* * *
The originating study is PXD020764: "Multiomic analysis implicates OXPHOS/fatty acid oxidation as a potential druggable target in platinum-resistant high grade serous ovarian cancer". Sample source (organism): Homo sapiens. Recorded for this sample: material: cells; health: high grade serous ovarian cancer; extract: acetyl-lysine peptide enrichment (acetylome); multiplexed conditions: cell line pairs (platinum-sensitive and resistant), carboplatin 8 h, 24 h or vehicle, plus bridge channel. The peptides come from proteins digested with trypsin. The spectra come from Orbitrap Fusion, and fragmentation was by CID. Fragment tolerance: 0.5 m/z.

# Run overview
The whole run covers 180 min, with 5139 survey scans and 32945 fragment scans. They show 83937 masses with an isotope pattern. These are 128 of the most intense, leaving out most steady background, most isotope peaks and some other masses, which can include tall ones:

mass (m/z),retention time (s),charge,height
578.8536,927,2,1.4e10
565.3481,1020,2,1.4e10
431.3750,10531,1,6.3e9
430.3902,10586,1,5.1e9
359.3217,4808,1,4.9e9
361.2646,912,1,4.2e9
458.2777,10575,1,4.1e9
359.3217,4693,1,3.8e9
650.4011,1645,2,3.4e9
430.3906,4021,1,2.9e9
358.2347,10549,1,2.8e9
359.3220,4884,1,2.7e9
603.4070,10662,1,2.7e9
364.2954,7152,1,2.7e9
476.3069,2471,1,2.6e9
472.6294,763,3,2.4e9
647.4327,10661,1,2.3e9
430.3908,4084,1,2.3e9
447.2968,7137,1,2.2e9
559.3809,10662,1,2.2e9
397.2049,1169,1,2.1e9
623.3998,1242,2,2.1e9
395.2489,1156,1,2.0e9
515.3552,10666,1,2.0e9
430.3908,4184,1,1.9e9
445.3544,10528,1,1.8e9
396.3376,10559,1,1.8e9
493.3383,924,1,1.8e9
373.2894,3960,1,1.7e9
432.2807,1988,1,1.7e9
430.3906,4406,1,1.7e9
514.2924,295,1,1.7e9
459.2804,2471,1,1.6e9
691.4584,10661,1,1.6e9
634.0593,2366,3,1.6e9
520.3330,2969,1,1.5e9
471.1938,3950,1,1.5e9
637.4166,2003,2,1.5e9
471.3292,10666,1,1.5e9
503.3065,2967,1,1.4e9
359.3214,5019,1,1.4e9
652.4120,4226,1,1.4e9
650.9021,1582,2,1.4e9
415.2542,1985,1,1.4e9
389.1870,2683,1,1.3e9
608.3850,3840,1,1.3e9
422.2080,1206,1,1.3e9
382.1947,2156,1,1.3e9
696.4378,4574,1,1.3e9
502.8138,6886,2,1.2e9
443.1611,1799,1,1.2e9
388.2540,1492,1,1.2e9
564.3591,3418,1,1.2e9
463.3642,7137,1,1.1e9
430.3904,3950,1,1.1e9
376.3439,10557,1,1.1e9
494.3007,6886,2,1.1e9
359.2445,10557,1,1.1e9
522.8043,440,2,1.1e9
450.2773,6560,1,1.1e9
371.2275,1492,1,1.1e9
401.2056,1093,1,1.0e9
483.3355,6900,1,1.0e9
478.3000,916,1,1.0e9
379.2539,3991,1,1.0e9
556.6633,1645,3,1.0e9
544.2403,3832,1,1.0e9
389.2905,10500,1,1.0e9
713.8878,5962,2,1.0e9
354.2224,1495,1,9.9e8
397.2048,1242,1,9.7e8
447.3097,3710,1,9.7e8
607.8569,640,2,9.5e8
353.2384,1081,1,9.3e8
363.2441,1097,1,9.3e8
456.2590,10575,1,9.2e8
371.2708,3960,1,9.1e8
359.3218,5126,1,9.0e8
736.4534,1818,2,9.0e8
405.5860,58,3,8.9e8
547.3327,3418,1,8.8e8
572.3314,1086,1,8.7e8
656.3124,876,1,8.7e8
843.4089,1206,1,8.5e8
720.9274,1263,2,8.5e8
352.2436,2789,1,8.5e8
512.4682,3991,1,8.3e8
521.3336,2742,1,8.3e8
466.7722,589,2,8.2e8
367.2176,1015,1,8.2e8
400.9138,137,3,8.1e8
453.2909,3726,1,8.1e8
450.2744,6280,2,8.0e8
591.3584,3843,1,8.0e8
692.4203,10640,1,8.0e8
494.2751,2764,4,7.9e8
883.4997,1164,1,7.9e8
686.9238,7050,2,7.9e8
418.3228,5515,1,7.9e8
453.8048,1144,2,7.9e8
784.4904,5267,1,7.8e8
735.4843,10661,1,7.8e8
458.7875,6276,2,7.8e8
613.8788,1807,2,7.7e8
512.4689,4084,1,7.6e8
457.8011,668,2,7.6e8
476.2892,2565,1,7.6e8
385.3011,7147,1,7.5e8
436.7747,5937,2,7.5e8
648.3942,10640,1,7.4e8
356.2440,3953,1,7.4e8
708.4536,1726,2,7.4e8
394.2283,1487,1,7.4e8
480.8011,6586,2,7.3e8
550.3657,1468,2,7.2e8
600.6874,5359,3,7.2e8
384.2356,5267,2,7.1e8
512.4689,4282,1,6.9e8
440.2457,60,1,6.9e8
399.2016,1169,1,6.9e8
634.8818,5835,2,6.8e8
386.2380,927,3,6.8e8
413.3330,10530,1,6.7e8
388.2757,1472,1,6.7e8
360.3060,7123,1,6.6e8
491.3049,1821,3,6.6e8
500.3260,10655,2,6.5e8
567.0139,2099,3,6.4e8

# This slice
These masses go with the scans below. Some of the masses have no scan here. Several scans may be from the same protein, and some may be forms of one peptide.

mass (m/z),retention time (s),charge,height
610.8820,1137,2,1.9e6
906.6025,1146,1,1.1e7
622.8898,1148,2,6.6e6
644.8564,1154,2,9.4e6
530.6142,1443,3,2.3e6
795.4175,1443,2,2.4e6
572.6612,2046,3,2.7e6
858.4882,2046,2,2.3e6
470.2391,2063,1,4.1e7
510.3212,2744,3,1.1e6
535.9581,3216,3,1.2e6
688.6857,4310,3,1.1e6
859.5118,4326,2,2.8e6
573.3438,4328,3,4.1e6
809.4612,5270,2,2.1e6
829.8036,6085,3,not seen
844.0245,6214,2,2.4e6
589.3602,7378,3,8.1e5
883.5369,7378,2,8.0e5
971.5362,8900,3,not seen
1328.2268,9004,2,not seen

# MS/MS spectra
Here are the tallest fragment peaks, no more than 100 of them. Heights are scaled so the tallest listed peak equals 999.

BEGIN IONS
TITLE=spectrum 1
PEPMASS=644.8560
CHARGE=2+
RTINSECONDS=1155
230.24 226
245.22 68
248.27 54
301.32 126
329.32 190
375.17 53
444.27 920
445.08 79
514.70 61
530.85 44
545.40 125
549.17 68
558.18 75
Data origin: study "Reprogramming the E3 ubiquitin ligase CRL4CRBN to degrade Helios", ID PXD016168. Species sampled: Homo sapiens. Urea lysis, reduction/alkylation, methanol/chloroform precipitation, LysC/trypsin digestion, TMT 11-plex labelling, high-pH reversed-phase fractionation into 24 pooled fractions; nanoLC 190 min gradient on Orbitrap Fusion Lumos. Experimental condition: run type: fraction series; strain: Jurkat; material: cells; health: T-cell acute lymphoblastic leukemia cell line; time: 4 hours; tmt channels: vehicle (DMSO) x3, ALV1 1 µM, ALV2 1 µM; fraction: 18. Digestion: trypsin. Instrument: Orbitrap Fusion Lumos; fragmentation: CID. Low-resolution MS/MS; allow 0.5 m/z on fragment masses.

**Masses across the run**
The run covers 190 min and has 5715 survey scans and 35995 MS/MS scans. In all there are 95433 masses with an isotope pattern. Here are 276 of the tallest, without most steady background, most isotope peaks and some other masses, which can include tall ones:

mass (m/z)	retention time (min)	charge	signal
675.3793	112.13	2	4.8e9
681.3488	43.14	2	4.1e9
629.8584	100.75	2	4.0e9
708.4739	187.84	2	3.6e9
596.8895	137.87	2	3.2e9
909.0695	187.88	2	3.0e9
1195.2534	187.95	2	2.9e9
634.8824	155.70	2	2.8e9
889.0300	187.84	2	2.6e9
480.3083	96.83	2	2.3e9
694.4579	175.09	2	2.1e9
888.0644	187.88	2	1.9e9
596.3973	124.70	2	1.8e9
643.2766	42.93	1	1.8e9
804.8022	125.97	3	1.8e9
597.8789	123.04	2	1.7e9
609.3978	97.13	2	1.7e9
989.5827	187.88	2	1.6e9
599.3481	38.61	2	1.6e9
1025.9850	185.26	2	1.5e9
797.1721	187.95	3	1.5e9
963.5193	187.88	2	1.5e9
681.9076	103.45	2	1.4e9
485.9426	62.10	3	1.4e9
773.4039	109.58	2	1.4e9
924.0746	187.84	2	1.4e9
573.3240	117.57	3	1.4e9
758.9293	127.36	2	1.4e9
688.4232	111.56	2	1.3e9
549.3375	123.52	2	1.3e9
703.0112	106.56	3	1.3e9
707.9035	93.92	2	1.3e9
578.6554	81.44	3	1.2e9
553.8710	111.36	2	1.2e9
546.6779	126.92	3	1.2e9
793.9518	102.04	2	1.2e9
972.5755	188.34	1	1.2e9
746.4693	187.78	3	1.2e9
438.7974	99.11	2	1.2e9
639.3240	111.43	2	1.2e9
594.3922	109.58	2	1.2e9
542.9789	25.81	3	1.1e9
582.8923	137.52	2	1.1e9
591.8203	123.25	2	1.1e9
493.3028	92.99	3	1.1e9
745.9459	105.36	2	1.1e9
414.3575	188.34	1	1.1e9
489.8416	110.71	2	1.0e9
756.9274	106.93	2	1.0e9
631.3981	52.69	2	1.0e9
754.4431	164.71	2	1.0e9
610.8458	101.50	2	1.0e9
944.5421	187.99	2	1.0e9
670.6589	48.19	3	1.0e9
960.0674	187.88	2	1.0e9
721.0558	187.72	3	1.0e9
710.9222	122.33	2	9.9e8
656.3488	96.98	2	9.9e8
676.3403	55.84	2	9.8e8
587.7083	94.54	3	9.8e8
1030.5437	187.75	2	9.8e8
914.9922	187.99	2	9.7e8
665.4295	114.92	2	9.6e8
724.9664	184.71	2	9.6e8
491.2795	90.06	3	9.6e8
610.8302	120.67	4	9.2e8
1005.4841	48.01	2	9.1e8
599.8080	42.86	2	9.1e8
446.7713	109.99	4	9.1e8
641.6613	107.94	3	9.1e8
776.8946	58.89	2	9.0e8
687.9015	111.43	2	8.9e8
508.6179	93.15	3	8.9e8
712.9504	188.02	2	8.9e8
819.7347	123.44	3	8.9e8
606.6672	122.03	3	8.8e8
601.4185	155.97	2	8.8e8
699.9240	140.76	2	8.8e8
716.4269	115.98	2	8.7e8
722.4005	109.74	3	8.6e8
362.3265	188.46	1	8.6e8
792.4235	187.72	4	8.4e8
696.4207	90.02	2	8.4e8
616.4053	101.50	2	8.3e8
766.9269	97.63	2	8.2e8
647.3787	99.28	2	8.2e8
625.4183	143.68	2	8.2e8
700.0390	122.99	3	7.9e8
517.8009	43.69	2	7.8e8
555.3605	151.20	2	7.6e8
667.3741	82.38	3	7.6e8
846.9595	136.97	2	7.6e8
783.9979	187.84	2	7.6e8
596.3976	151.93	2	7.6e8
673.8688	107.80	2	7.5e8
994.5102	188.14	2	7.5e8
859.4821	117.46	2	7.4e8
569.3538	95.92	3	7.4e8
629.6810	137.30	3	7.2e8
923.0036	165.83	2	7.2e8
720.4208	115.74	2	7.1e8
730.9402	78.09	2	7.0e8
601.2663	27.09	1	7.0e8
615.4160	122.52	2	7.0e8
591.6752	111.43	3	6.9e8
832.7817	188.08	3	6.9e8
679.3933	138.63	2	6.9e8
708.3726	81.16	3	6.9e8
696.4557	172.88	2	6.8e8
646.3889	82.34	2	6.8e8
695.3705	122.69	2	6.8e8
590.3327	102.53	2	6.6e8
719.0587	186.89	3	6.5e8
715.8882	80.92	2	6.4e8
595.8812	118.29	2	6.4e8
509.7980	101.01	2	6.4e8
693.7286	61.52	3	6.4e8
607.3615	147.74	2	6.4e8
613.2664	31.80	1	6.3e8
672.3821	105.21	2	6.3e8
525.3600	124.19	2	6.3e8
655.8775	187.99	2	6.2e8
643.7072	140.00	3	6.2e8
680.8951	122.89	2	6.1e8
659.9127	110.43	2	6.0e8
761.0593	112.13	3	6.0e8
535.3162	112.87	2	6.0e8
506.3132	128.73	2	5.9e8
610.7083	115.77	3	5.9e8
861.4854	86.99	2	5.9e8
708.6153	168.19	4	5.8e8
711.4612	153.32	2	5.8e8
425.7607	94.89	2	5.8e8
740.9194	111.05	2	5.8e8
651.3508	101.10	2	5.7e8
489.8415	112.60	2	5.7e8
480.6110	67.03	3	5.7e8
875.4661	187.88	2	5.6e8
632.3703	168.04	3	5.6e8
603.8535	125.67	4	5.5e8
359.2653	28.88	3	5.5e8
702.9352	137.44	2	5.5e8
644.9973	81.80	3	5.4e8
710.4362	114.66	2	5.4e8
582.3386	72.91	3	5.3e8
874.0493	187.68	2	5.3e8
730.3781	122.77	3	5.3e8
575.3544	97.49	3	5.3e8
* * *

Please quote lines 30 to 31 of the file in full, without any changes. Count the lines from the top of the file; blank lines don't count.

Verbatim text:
445.3544,10528,1,1.8e9
396.3376,10559,1,1.8e9